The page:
In this issue, the editors of Electronic Design once again present the results of our annual salary and opinion survey. Nearly 3000 of you answered our wide-ranging questions and shared your insights. Based on that research, this report provides a clear perspective on how you and your colleagues are doing and where salaries are headed.
As in our previous surveys, we took a close look at how compensation (salaries, bonuses, and benefits) varies across several parameters—including company size and type, job functions and titles, geographic region, and engineering experience, as well as age, gender, and level of education.
This year we also included questions about retirement planning—the age at which you plan to retire, how those plans may have changed, how you plan to spend your retirement years, the likelihood of accepting another engineering job out of retirement, your experience with financial advisors in planning for retirement, your retirement sources of income, and your retirement savings goals.
And with the presidential campaigns in full swing, we wanted to know your views about the upcoming election, which party best represents the engineering community, and your views on the most critical issues facing the country today.
The average U.S. engineer now makes $106,271 in salary and bonuses. Salaries in 2008 edged up 3.6%, while bonuses were up 2.8% and stock option compensation grew 4.4%. Engineers expected their total compensation (base salary, bonuses, stock options, and other income sources) to grow 2.6% this year, but average increases across the industry came in at 3.6%.
But the wealth isn’t being spread around equally. According to our 2008 survey, barely 64% of engineering professionals saw an increase in their paychecks this year, while 26% saw their compensation remain the same. Only 60% of engineers feel adequately compensated for the work they do—down slightly from last year—and just 56% believe their pay package is equal to or more competitive than what’s being offered by other employers (again down slightly from a year ago).
Still, better than four out of five engineers are willing to promote their chosen profession to students considering an engineering career. “Aside from the intrinsic reward of exercising one’s intellect, our country requires our young people to be competitive in terms of education and ability in the global market,” commented one engineer. “I feel that this is the last area of economic dominance the U.S. maintains and that it is vital for us to preserve it.” Another engineer put it this way: “Design is rewarding, the salary is decent, and it’s one of only a handful of university programs that lead to a ‘real job.’”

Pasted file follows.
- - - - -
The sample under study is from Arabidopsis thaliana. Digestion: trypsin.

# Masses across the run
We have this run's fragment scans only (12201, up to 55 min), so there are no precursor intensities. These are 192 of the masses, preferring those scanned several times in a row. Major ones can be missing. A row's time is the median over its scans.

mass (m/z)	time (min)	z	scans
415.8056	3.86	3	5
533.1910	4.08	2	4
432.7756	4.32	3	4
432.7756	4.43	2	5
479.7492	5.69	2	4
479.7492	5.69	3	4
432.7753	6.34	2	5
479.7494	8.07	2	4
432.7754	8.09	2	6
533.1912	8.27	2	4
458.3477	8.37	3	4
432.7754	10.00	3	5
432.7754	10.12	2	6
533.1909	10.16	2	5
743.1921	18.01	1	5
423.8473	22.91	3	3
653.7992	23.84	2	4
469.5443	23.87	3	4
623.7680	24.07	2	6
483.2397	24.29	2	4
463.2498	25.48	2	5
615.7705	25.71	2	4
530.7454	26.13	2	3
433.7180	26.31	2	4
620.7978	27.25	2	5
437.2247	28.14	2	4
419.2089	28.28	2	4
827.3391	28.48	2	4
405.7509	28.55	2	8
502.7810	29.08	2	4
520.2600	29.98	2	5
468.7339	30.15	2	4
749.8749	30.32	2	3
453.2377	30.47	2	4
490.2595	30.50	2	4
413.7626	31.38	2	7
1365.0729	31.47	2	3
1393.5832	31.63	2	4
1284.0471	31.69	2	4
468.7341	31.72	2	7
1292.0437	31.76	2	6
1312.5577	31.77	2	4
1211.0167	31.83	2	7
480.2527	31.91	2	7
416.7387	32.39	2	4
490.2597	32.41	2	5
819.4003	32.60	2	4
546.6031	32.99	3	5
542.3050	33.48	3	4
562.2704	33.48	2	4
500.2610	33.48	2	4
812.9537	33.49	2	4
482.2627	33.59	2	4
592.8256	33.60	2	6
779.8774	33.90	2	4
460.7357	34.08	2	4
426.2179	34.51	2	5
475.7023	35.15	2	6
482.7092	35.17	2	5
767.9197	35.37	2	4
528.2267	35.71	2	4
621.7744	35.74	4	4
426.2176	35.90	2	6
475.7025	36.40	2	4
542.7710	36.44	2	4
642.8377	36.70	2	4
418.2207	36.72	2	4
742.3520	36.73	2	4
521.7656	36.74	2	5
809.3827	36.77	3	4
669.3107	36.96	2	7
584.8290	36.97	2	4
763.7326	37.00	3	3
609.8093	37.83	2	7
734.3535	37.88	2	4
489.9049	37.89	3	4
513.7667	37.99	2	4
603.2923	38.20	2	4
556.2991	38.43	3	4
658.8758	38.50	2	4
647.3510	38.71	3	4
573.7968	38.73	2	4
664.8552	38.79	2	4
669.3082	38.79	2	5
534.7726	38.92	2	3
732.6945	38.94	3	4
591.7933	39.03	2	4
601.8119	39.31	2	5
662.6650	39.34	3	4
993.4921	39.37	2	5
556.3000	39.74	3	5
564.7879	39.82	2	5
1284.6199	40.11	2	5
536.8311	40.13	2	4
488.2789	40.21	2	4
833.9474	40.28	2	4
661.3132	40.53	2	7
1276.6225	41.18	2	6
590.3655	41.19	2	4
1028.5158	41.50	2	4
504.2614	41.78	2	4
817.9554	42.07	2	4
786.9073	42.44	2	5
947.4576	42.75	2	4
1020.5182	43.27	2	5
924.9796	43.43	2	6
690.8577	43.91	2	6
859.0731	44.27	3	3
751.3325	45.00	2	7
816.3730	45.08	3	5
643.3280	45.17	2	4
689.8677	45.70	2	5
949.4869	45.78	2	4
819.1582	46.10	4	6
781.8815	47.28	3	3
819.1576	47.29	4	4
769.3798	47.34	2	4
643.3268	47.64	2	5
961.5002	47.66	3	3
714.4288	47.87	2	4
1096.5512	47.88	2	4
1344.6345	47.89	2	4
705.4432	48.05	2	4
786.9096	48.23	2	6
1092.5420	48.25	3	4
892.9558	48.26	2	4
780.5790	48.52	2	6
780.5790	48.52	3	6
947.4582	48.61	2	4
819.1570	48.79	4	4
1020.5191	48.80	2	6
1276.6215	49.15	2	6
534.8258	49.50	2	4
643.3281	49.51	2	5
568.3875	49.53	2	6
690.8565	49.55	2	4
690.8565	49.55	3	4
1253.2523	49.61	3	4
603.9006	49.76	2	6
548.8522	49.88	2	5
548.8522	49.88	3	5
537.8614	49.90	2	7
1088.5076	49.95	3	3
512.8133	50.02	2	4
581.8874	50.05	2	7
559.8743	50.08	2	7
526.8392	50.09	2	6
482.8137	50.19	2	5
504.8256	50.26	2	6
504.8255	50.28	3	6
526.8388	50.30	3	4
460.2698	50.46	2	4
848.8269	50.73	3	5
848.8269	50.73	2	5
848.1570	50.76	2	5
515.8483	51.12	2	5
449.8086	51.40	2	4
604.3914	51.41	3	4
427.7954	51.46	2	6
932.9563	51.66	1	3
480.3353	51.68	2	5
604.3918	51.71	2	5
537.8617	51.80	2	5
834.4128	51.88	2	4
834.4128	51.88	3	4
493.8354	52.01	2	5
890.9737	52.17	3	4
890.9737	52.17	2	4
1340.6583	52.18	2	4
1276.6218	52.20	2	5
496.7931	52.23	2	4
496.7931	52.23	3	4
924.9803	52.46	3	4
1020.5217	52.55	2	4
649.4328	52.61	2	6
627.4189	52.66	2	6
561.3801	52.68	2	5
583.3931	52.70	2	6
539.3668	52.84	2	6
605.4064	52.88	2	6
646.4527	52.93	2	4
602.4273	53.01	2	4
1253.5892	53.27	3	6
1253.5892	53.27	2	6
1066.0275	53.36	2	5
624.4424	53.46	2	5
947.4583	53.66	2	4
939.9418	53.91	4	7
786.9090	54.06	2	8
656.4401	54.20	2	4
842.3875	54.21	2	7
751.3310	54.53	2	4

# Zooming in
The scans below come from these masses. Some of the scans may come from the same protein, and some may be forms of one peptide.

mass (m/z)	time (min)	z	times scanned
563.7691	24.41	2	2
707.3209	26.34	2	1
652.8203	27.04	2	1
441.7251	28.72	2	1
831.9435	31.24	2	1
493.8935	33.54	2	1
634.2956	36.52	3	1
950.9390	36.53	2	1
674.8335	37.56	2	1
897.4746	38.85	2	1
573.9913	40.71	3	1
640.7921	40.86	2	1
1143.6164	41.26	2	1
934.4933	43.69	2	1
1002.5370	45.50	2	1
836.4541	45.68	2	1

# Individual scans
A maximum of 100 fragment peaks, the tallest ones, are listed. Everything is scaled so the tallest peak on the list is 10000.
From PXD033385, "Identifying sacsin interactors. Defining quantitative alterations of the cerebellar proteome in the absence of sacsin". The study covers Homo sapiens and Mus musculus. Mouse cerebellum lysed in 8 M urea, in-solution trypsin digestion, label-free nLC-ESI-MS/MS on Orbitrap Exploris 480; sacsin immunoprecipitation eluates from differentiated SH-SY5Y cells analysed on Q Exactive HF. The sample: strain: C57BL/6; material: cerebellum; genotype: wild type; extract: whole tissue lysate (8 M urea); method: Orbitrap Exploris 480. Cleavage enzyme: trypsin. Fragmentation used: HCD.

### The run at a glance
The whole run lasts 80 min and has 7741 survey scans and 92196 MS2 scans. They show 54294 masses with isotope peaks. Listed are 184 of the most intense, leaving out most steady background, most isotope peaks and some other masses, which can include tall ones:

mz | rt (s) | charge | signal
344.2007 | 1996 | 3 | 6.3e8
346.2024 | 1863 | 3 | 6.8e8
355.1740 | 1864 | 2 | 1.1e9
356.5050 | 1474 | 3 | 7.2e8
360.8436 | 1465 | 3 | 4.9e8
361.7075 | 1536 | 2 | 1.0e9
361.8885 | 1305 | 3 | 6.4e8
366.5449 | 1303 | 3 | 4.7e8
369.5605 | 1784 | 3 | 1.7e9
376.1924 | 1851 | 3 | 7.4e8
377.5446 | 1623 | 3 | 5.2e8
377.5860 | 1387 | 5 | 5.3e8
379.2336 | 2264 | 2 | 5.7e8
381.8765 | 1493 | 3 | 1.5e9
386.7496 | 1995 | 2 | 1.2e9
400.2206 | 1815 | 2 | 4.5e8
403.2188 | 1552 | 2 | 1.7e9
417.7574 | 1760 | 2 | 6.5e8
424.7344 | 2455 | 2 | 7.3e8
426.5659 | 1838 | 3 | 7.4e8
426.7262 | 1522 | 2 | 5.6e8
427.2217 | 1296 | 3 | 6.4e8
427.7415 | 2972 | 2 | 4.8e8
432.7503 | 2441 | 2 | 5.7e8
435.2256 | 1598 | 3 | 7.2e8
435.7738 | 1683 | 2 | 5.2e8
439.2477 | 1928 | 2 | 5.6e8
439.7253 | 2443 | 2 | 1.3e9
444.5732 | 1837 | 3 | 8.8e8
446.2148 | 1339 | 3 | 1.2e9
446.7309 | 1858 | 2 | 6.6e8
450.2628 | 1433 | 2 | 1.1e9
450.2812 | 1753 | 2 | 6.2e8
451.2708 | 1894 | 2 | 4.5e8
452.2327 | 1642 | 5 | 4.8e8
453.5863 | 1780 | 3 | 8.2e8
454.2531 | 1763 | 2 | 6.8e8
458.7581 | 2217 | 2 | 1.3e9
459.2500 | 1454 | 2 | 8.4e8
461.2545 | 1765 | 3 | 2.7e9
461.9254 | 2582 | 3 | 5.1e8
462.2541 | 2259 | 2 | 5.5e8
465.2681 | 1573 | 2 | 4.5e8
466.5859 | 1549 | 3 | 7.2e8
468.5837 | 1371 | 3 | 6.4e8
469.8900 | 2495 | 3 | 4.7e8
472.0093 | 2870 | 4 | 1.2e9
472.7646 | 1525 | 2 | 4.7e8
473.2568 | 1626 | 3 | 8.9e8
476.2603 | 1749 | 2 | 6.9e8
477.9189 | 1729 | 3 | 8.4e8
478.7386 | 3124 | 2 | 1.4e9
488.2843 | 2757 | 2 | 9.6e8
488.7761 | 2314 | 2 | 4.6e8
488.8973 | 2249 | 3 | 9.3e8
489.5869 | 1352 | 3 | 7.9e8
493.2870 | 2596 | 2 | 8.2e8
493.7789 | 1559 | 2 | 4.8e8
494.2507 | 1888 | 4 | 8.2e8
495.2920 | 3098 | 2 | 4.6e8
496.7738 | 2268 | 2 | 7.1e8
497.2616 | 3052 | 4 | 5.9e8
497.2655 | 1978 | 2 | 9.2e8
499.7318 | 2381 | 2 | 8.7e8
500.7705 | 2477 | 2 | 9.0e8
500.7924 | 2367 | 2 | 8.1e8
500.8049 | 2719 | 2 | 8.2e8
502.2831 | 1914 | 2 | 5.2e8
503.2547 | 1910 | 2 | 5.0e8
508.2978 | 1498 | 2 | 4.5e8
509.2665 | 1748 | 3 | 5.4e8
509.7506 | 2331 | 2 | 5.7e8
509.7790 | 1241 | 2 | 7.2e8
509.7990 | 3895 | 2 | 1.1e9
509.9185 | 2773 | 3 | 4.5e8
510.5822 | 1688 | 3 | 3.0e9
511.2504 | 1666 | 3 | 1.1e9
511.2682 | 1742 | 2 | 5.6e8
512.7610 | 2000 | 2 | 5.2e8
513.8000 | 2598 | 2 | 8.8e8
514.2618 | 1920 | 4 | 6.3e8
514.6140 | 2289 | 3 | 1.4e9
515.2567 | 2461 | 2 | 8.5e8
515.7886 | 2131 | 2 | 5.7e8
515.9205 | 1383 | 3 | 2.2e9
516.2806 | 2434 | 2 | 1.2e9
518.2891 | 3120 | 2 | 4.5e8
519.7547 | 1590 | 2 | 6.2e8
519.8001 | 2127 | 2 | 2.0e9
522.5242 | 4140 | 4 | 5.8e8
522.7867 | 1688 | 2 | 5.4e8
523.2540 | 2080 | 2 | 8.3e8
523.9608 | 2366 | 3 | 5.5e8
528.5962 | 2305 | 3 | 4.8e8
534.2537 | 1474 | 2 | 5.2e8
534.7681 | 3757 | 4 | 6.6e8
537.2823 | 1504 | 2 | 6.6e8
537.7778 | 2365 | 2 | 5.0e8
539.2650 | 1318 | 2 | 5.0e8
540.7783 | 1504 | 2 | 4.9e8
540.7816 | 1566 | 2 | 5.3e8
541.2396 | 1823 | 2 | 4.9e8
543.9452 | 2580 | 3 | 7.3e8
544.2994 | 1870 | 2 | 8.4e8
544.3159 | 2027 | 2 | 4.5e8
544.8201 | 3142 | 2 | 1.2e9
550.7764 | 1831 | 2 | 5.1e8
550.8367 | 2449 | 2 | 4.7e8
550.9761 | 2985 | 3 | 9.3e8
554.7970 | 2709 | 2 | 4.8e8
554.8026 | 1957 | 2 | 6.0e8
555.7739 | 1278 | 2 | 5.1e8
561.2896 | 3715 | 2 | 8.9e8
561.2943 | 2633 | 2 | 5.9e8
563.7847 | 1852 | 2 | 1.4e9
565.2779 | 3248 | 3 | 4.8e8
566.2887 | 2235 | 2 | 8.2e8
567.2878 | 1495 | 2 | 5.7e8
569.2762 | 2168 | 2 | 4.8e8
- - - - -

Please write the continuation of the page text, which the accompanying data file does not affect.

2008 increases in specific job categories fared better, particularly for those in management positions. Executives that typically take part in our annual surveys usually range from heads of large corporations to owners of small engineering firms. On average, tech executives saw the biggest bump in income this year, pulling down $134,771 in 2008—or 7.4% more than in 2007. Engineering managers saw their pay stubs grow 2.1% in 2008 and now bring in $127,315 annually. Engineers involved in design and development average $102,376 in annual income, up 1.2% from a year ago.
Semiconductor houses lead all electronics industries in compensating engineers (averaging $131,859), followed by computer manufacturers ($121,319), medical electronics firms ($118,802), software firms ($110,826), communications systems manufacturers ($109,981), avionics companies ($109,814), automotive electronics companies ($107,594), and test & measurement organizations ($106,377).
Nearly half of our readers said that a headhunter or recruiter had contacted them at some point during the past 12 months. So it was surprising to learn that only 33% of survey respondents said they believe their company is more focused on employee retention this year—down from about 40% two years ago. “Companies are treating engineers like furniture—totally replaceable and cheaper from abroad,” mentioned one engineer. “They continue to demand extra time for free since you are an at-will employee and are replaceable.”
Two factors that are inextricably linked to higher wages are company size and geographic region. As we’ve seen in our previous surveys, larger companies tend to dish out bigger salaries, bonuses, and raises. They’re also more generous when it comes to non-cash rewards and benefits such as stock options, 401(k) plans, pensions, patent awards, continuing education opportunities, and health coverage.
According to the survey, geographic location, not surprisingly, also plays a big role in income levels, For instance, locations around Silicon Valley, the Pacific Northwest, and Boston saw higher salary increases in 2008 than others. As a group, the Pacific states (California, Washington, Oregon, Alaska, and Hawaii) retained the top spot as the best place for engineers to earn a living by averaging $124,757.
In the Mountain states (Arizona, Colorado, Montana, New Mexico, Nevada, Idaho, Utah, and Wyoming), incomes averaged $111,923. Following closely were the West South Central states (Arkansas, Louisiana, Oklahoma and Texas) at $110,604 and New England (Massachusetts, Connecticut, Maine, New Hampshire, Vermont, and Rhode Island), where totals averaged $109,524.
Average Salaries By
Geographic Region Table
Average Salaries By Job Function Table
Average Salaries By Gender Table
Average Salaries By Engineering Title Table
Average Salaries By Years Of Engineering Experience Table
Average Salaries By Type Of Design Work You Do Table
Average Salaries By Size Of Company Table
Average Salaries By Level Of Education Table
Average Salaries By Age Table
Average Salaries By Industry Table
YOUR RETIREMENT PLANS: At Approximately What Age Will you Retire?
Is This the Same Age at Which you had Planned to Retire?
Which of the Following Options Best Represent Your Plans for Retirement?
What is the Likelihood That you Would Accept Another Engineering Job if it Were Offered to You?
Do you Have a Professional Financial Advisor Helping You Plan Your Retirement?
What Source of Income Will Help Fund Your Retirement?
What is Your Retirement Savings Goal?
How You Think Your Compensation Compares With What’s Being Offered by Other Employers
THE POLITICS OF ENGINEERING: Which Political Party do you Belong to?
In Your View, Which Political Party Best Represents the Interests of the Engineering Community?